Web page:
LIMA, PERU — OSCAR FLORES works eight hours each night as a security guard in a Lima apartment block. For most of each day, he helps out at a welding shop in the impoverished San Juan de Miraflores.
The two jobs give him around $45 a week, barely enough to care for his wife and two girls.
''We eat worse than we did five years ago, it's true,'' he says. ''But I think Peru is heading in the right direction. I'm going to vote for [President Fujimori] again.''
Judging by three opinion polls published in early December, Mr. Flores's reasoning is typical of many Peruvians. All the surveys indicate that support for incumbent Alberto Fujimori is growing, and if elections were held today, he would crush his opponents.
His closest rival -- Javier Perez de Cuellar -- is in the dust. The former United Nations secretary-general comes in between 19 and 27 percent, according to Peru's often-unreliable polls.
In third place, is international economist Alejandro Toledo. Peru's national electoral board ruled President Fujimori's own wife, Susana Higuchi, out of the running when she failed to present a sufficient number of signatures. She announced Dec. 1 that she was running for Congress.
With almost four months left before the April 9 election, plenty could sway the notoriously volatile electorate. Polls in 1990 showed Fujimori with only 3 percent of the vote weeks before the election. But he won 24 percent in the first round and massively defeated celebrated writer Mario Vargas Llosa in a second round.
''But there are very sound reasons for believing that Fujimori will maintain a strong lead,'' says a senior Western diplomat in Lima. ''Just look at the macroeconomic indicators.''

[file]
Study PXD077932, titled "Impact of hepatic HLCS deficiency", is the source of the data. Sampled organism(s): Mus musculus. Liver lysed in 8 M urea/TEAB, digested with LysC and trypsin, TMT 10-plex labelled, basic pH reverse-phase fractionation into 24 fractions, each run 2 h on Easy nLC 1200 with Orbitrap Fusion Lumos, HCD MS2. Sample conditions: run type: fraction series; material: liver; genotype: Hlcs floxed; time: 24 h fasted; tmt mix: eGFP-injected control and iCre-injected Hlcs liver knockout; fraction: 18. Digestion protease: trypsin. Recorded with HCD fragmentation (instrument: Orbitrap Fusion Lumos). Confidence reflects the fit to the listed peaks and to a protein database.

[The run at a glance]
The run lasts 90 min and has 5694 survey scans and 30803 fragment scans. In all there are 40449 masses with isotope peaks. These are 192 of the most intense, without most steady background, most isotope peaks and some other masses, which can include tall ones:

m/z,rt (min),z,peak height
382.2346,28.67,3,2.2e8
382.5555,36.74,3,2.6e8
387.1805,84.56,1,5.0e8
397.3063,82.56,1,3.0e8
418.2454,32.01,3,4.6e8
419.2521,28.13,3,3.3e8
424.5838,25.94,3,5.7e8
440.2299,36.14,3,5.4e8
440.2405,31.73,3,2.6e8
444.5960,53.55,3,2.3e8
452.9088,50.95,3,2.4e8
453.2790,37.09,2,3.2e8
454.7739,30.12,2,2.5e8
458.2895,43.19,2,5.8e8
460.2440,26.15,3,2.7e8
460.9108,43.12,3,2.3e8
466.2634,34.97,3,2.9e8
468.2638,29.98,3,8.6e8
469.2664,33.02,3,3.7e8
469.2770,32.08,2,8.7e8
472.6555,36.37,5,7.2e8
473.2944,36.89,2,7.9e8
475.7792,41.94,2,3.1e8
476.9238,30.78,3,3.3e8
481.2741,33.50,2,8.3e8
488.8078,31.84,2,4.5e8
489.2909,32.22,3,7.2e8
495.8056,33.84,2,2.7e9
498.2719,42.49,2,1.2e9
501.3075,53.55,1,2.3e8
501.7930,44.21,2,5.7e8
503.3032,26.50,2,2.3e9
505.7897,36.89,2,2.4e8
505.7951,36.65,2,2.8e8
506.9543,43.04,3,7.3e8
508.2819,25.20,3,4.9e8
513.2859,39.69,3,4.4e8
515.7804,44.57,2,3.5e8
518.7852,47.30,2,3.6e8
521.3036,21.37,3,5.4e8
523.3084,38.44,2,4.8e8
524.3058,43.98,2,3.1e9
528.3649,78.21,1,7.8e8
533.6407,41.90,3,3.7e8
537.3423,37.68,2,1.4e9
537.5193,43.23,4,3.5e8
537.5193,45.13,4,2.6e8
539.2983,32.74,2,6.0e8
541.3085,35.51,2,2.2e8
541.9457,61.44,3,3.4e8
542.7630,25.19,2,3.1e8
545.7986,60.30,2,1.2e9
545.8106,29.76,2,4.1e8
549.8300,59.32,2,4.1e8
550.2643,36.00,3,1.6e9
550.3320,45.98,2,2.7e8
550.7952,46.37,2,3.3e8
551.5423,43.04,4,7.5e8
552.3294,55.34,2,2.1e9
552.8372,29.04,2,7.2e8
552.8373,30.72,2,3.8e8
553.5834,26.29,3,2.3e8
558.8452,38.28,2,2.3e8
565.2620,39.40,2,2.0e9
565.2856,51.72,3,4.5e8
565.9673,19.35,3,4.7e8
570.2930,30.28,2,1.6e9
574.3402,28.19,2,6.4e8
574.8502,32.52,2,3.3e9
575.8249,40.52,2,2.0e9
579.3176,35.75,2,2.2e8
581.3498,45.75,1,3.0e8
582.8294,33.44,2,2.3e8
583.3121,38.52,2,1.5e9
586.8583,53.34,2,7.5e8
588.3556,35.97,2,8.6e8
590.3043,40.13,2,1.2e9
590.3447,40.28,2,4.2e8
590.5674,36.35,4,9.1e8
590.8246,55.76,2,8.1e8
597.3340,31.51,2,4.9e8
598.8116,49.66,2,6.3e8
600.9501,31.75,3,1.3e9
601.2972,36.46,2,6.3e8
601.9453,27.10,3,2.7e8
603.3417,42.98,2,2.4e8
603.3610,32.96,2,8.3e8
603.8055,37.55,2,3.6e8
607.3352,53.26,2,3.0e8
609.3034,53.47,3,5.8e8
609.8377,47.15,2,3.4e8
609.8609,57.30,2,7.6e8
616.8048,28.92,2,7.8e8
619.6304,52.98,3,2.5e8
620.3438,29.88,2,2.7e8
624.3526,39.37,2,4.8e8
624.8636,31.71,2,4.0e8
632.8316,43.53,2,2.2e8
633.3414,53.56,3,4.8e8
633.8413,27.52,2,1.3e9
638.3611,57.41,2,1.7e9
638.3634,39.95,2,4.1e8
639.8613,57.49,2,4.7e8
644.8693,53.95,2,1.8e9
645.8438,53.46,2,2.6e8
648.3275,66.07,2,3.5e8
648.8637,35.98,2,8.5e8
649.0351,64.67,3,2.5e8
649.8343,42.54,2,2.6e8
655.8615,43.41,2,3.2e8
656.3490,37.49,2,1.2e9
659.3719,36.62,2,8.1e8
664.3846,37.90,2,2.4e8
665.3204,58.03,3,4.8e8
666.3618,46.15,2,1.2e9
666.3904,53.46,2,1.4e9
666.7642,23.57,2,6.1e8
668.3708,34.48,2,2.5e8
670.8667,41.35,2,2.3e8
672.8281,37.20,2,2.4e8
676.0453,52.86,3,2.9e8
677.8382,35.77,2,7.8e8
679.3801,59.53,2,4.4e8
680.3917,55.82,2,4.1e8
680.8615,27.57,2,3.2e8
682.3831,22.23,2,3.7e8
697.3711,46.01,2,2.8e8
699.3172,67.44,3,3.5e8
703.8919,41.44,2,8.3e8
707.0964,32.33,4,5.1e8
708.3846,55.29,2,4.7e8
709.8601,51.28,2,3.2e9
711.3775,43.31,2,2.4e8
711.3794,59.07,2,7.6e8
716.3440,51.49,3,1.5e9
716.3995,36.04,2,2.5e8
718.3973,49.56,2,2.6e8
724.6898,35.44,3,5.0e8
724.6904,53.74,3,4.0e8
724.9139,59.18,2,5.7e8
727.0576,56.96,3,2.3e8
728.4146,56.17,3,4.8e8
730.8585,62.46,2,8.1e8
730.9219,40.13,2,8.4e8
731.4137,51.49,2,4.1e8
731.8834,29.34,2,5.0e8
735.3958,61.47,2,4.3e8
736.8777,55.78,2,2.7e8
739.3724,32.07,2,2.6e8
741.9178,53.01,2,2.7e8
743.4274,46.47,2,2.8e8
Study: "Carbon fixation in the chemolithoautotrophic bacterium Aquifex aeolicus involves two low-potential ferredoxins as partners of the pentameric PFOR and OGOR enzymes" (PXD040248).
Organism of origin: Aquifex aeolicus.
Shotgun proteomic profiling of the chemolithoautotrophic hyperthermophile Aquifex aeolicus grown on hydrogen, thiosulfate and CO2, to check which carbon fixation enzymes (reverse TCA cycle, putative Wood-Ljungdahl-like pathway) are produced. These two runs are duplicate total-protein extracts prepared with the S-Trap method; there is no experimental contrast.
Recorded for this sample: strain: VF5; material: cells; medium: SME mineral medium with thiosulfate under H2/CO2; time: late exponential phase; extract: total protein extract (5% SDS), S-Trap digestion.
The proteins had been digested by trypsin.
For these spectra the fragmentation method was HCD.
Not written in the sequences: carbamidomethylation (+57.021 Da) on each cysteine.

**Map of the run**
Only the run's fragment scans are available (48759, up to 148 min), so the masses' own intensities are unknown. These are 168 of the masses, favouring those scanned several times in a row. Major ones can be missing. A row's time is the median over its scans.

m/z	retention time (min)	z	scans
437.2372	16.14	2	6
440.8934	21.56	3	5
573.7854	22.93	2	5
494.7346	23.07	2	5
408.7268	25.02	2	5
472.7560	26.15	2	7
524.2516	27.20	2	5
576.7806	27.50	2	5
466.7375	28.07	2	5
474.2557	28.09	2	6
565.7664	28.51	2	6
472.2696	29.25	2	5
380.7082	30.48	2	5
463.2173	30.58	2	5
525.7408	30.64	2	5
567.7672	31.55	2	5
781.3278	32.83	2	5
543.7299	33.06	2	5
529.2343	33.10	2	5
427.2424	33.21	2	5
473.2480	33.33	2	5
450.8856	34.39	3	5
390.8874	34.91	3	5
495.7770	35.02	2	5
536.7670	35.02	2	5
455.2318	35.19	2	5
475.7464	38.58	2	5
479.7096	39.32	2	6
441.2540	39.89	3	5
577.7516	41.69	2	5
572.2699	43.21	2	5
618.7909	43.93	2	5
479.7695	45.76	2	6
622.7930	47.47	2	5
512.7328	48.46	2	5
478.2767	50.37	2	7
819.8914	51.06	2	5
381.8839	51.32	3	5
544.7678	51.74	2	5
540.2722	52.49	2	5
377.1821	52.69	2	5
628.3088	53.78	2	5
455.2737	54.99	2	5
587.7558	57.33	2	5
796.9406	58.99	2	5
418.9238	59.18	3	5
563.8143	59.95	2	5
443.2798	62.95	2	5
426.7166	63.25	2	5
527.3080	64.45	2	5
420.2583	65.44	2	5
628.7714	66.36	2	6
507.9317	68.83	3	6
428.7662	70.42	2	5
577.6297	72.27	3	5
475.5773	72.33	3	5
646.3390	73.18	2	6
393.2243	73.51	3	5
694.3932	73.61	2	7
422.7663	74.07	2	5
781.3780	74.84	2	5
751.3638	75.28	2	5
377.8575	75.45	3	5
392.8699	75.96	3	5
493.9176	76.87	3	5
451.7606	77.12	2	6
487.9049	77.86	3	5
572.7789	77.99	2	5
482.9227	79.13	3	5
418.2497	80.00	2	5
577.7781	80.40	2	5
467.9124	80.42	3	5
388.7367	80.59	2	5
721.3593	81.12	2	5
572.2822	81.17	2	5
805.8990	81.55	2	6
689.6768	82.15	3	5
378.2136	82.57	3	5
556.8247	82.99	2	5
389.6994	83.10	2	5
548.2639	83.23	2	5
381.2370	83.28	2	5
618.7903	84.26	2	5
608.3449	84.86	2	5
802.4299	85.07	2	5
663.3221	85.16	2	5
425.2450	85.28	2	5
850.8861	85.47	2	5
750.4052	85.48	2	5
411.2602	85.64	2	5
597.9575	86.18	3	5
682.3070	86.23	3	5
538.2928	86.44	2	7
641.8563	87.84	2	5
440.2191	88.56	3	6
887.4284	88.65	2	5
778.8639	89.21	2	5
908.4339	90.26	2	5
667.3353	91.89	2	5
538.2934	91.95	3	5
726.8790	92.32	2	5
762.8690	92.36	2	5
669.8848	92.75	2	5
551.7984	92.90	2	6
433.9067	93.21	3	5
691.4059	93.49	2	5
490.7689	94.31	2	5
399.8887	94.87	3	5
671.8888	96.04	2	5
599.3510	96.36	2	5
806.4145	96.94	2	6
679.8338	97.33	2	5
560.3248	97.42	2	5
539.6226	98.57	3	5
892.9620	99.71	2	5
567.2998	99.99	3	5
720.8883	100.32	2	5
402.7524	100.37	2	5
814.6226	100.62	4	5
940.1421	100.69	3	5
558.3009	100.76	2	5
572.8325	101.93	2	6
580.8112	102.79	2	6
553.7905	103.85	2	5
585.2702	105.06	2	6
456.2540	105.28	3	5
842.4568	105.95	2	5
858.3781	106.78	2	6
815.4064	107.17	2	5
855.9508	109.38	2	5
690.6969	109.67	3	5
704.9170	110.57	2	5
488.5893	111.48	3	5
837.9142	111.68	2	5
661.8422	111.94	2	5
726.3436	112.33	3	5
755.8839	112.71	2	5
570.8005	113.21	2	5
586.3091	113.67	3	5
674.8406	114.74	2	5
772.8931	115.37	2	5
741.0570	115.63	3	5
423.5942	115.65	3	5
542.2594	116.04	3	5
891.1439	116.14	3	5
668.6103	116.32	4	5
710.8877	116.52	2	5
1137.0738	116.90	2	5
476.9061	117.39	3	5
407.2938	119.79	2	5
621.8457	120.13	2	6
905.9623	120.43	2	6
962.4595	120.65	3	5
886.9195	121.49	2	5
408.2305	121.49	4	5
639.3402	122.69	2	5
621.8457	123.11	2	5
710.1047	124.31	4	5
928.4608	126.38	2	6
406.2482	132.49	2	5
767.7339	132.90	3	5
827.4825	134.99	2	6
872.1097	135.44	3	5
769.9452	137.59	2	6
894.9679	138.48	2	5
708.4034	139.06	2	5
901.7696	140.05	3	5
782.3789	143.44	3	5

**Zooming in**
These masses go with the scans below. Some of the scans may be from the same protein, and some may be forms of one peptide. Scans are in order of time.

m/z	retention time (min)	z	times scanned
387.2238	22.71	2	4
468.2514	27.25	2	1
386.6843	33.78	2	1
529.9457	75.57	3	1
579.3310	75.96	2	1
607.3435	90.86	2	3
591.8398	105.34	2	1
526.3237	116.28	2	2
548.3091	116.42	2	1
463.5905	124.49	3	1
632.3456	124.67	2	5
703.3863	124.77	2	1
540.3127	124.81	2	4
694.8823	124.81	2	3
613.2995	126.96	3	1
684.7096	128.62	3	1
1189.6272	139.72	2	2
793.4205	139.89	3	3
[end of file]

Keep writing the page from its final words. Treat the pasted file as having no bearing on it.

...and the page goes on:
Even if the average Peruvian does not yet feel richer, the figures are impressive. The economy grew almost 13 percent in the first three quarters with every sector showing improvement.
Underpinning the economic progress is the government's success against guerrilla groups, Sendero Luminoso (Shining Path) and Tupac Amaru Revolutionary Movement (MRTA), which terrorized the country from 1980 to 1992.
Since the capture of MRTA's leader in June 1992 and the arrest of Shining Path's founder-leader two months later, most of the movements' top heads have been captured.
Cashing in on that, Fujimori is projecting himself as the savior of Peru who should be allowed another five years to finish the job.
''Peace is indispensable for democracy,'' he told a meeting of Peru's most important businessmen last month, ''and only now that it's a reality can we talk of development and job creation.''
So far, since constitutions prior to Fujimori's 1993 version have not permitted presidents to be elected in succession, no incumbent restrictions on campaigning or spending exist.
The incumbent president enjoys the advantage of being a ''candidate president'' who can open schools or inaugurate recently completed stretches of highway built with funds from international organizations or the Peruvian taxpayer.
But Fujimori's opponents labor under other disadvantages, some of their own making. Both Mr. de Cuellar and Mr. Toledo are intellectuals who have spent many years outside Peru. They are attacked for not experiencing the hyperinflation, recession, and terrorism of Peru's recent past. ''And now that the table is laid, they want to come and eat dinner,'' Fujimori publicly scoffs.
Pro-government media have run a smear campaign against Mr. Toledo, who made an immediate impact on voters and rose rapidly in the polls. He has been accused of falsifying his professional qualifications and is linked to an informal banking scandal.
De Cuellar's international prestige has largely saved him from similar attacks.
''But [Fujimori's] current high levels of support could backfire,'' warns Manual Torrado of the Datum polling agency whose recent survey showed 56 percent support for Fujimori. ''If Peruvians see him too far ahead, they may just decide to vote for someone else.''